Foster care is not always forever. Children are placed in foster care for all different reasons. Sometimes their foster care stay is only brief; other times, it can be for a more extended period. Research shows that maintaining a bond between the children and their birth family is important for their mental and physical well-being, including developing a sense of identity.
Reunification refers to returning a child or young person to the care of their parents or other family members, when it is safe to do so. The Department for Child Protection and the Court make reunification decisions after considering the child’s safety, well-being and best interests. Foster carers play a vital role in facilitating and supporting the child through this process.
The importance of reunification
It is widely accepted that maintaining a strong connection to family helps children feel safe and secure. In South Australia, every attempt is made to strengthen families so children can return home safely.
Separating families has negative impacts on all family members and the community. Research shows that removing children from their homes, even when necessary, interferes with their development and sense of identity.
So, when a child or young person comes into foster care, the aim is to return them to the care of their parents as soon as it is safe and practicable.
Supporting a child through reunification
Foster carers play an important role in the reunification process. During the period of care, children develop a bond with their carer, and carers gain valuable insights about the child in care. They come to know the child very well, and they know what makes them feel safe and what might trigger feelings of unease or anxiety. Foster carers assist the child or young person to make sense of their experience, whilst building a safe relationship built on trust, empathy, understanding, stability and consistency.
Reunifying a child with their birth family is a process, not a one-off event. It is about helping the child to integrate back into a family environment, which may have changed significantly since they were last there. Foster carers are key in assisting positive, regular and ongoing contact to support the process of reunification.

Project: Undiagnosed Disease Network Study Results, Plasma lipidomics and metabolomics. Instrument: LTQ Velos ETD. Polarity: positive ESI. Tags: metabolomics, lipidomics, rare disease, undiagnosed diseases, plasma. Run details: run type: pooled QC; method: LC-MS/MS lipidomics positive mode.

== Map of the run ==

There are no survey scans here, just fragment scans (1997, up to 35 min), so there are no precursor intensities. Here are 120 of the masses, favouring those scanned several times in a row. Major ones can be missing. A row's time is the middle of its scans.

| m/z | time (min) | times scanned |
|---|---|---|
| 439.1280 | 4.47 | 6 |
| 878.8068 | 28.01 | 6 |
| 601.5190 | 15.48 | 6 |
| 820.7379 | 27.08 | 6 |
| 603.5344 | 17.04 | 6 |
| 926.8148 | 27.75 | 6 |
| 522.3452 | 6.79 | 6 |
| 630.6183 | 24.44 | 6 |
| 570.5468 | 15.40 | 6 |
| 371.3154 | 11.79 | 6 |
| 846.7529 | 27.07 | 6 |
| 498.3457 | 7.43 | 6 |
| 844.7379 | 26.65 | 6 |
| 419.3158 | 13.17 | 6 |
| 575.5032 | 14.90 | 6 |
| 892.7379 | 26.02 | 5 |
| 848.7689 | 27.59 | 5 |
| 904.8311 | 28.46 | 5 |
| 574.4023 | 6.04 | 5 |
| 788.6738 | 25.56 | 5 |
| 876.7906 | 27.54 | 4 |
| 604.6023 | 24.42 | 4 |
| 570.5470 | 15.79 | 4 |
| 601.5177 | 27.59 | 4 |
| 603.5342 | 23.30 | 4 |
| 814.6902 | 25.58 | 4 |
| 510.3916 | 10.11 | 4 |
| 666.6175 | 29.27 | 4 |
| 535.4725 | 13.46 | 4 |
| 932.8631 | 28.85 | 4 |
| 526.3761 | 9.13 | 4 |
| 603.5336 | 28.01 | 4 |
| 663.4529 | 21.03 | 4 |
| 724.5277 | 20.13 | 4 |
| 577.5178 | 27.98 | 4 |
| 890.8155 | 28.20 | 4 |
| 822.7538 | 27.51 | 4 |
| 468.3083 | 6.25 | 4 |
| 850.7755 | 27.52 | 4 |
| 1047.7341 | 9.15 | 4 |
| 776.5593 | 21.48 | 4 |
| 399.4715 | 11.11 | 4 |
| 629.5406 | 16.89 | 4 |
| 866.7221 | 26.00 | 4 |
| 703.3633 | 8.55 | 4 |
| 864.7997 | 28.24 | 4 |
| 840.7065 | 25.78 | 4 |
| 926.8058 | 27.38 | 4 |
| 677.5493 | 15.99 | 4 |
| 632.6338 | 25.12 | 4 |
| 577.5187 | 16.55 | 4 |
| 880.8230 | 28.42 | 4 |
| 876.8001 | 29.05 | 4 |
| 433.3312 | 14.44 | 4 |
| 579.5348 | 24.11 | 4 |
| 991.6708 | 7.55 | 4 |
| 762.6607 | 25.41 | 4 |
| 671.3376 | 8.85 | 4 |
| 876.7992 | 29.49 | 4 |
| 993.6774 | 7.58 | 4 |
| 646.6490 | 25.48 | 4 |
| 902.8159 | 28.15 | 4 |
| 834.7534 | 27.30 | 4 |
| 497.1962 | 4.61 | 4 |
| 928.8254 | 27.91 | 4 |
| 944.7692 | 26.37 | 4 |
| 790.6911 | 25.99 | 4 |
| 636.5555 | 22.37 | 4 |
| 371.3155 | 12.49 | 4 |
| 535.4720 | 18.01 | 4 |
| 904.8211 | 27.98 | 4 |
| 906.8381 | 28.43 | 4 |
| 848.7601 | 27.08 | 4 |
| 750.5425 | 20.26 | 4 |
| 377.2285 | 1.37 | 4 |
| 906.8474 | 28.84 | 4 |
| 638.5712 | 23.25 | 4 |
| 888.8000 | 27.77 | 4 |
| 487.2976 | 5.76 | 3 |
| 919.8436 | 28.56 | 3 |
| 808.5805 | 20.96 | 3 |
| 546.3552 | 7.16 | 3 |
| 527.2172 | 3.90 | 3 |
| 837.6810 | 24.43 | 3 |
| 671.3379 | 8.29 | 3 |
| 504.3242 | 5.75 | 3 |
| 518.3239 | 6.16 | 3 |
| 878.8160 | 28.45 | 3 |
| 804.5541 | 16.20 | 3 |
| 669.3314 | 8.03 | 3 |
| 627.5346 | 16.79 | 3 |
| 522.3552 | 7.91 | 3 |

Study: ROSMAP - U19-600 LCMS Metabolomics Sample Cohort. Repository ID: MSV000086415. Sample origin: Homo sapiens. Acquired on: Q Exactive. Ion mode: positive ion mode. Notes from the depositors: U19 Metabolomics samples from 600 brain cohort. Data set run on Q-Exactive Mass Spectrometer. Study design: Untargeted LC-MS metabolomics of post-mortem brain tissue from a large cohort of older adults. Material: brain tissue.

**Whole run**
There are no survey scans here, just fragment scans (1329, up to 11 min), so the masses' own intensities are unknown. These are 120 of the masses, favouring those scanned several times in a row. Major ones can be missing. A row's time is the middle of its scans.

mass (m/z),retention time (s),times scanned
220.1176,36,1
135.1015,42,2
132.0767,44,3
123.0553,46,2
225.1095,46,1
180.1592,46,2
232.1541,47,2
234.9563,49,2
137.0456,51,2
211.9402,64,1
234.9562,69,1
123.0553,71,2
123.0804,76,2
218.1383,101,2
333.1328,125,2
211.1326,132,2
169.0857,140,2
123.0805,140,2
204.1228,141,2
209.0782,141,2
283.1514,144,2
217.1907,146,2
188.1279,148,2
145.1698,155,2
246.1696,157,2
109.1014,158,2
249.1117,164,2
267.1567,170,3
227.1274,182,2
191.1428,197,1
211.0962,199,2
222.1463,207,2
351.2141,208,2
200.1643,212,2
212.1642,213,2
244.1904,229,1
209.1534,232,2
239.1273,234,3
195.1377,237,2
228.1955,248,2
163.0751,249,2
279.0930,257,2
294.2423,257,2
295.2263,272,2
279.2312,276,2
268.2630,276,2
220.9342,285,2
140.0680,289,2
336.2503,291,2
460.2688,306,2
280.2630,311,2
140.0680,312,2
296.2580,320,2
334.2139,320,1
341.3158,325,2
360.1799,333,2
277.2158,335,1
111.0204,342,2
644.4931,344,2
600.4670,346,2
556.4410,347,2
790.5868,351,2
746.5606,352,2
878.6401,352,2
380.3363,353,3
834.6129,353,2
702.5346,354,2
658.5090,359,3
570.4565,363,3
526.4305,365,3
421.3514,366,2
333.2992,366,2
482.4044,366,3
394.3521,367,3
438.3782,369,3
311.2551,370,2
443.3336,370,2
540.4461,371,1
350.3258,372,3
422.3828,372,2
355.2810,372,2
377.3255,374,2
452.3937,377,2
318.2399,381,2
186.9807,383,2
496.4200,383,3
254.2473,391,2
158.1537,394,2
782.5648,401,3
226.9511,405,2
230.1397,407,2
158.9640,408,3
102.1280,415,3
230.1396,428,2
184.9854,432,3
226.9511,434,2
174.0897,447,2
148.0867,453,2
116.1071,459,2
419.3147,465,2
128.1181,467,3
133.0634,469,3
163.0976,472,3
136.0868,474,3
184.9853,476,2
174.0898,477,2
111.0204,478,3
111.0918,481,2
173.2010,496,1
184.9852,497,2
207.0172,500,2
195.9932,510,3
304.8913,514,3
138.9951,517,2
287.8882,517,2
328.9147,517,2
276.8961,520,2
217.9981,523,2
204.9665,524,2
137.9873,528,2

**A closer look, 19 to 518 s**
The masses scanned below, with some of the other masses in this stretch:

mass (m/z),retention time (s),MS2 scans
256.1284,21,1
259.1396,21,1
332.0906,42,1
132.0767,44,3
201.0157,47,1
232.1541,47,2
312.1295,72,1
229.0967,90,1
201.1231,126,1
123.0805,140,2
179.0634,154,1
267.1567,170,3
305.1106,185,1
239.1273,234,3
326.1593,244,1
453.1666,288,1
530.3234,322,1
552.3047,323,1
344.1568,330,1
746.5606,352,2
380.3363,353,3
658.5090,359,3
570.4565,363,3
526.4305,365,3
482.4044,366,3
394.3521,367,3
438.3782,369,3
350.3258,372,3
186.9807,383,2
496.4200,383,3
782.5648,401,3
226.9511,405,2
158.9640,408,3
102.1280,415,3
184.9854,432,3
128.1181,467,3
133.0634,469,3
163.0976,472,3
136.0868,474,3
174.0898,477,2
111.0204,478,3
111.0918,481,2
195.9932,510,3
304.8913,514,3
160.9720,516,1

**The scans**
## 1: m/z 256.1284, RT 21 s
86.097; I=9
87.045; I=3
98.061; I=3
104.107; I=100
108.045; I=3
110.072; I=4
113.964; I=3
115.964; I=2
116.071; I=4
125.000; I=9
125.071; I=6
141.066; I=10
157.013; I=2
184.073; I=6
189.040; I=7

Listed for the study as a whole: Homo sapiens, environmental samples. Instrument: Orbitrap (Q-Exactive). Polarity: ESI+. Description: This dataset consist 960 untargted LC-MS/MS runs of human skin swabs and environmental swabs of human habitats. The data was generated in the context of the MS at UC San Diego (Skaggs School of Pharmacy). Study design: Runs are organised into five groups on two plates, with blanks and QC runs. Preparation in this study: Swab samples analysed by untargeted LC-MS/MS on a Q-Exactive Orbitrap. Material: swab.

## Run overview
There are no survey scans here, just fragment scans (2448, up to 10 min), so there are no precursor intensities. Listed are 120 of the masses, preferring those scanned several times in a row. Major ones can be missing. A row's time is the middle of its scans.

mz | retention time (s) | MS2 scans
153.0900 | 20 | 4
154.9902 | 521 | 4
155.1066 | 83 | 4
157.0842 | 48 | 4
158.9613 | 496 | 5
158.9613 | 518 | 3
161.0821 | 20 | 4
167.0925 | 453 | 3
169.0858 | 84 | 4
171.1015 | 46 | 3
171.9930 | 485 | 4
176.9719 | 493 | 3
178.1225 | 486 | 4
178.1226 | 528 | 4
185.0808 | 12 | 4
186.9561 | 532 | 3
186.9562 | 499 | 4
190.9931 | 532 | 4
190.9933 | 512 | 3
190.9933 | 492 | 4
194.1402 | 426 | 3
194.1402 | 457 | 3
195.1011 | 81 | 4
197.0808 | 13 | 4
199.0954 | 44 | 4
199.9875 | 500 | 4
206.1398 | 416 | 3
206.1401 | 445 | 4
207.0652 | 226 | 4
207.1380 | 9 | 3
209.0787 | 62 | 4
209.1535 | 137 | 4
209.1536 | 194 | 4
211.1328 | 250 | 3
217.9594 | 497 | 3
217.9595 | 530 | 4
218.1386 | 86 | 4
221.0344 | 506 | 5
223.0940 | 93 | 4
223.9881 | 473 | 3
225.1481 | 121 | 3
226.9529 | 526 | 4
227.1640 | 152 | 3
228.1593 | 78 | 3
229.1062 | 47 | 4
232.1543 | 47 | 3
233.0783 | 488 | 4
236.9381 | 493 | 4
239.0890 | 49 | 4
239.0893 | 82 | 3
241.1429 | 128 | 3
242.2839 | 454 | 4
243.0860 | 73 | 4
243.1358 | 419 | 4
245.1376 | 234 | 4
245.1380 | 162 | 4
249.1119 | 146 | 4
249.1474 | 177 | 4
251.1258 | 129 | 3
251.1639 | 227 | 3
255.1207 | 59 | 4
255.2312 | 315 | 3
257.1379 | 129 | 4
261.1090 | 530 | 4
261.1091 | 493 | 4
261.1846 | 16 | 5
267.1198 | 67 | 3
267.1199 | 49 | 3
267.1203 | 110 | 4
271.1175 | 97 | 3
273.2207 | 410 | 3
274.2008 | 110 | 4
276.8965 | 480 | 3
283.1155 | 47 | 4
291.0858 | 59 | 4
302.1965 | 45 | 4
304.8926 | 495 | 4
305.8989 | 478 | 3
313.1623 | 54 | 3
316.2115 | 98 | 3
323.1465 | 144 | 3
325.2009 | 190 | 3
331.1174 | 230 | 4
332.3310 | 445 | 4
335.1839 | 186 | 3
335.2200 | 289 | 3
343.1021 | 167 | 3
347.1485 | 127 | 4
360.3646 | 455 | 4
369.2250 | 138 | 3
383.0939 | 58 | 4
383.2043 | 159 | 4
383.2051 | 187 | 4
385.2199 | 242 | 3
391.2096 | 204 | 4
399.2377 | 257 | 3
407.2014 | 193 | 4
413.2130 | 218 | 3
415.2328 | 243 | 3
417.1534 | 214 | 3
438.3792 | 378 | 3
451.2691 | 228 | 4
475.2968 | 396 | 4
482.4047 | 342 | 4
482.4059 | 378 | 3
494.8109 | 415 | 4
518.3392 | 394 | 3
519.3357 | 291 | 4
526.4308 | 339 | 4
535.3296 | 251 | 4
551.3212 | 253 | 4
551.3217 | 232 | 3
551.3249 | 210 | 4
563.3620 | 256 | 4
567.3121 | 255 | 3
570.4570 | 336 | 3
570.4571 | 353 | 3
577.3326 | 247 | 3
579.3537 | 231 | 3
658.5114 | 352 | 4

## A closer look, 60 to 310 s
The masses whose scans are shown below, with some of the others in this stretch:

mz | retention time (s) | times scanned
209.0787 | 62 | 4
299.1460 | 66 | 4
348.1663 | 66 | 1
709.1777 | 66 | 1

There is a range of ways foster carers can help a child or young person feel safe through this transition. Here are just a few strategies:
- Talk openly and often about reunification. An open dialogue about the possibility of the child living with their family again is essential to preparing for reunification.
- Help them stay connected. Encourage the child to talk about their birth family to help them maintain a connection to their family and roots. Ask them to share memories and stories about their birth family and what they will look forward to when they get to live with them again.
- Be prepared for reunification decisions. Sometimes, reunification decisions can come suddenly as a result of a court hearing. Stay on top of court dates, by discussing this at Care Team Meetings, so you know when it may happen.
- Collect photos and other memorabilia of your time together. It’s never too early to start, and they will be a comfort for both the carers and the children.
- Think about how you will say goodbye before the time comes so you can make it special.
- Change can be challenging for children and carers. Children may experience a range of emotions about being reunified with their birth family. Be empathetic and try to remain positive about the transition.
Talk to your care team for more information about how you can best support your foster child through this process.
Who supports the carers?
Each of our foster carers has a dedicated foster Carer Support Practitioner to assist them with all aspects of foster caring.
Each placement support plan is tailored to the specific needs of the child and the household. In the reunification program, support practitioners are regularly in touch, in addition to fortnightly in-home visits, with the carers to help with practical matters as well as their emotional well-being.
Tips for saying goodbye
As a foster carer, you will undoubtedly develop a bond with the children in your care and saying goodbye might be hard. However, you can take comfort in knowing that the best outcome for them has been achieved and that you have played a positive role in their life.
First and foremost, remember why you became a foster carer. The reunification foster carer’s role is to keep children safe until their families can care for them again. Although your care for a child or young person is temporary, that doesn’t mean it isn’t important.
Celebrate with the child. When a reunification decision is made, mark the occasion in a positive way. Having an afternoon or other ritual can help them feel that you won’t forget them. Be sure to take photos that you can both keep to remember the occasion.
Take time to grieve. Saying goodbye is always hard, and it is normal to have feelings of grief or emptiness when a foster placement ends. Self-care is essential for foster carers, whether it is reaching out to loved ones, taking time for yourself or taking a break from further foster placements.
Ask for help. Foster carers are not expected to go through this alone; we are here to help you. So be sure to reach out and debrief with your support practitioner, other carers at carer connection mornings, engage in grief and loss discussions with your support practitioner or access Centacare’s EAP counselling service.
Interested in becoming a foster carer?
If you think you’d like to make a difference in a young person’s life by providing a nurturing, secure and safe home, whilst working towards reunification, we’d love to hear from you.
For further information or to register your interest, please phone our Foster Care team on 8159 1400 or email firstname.lastname@example.org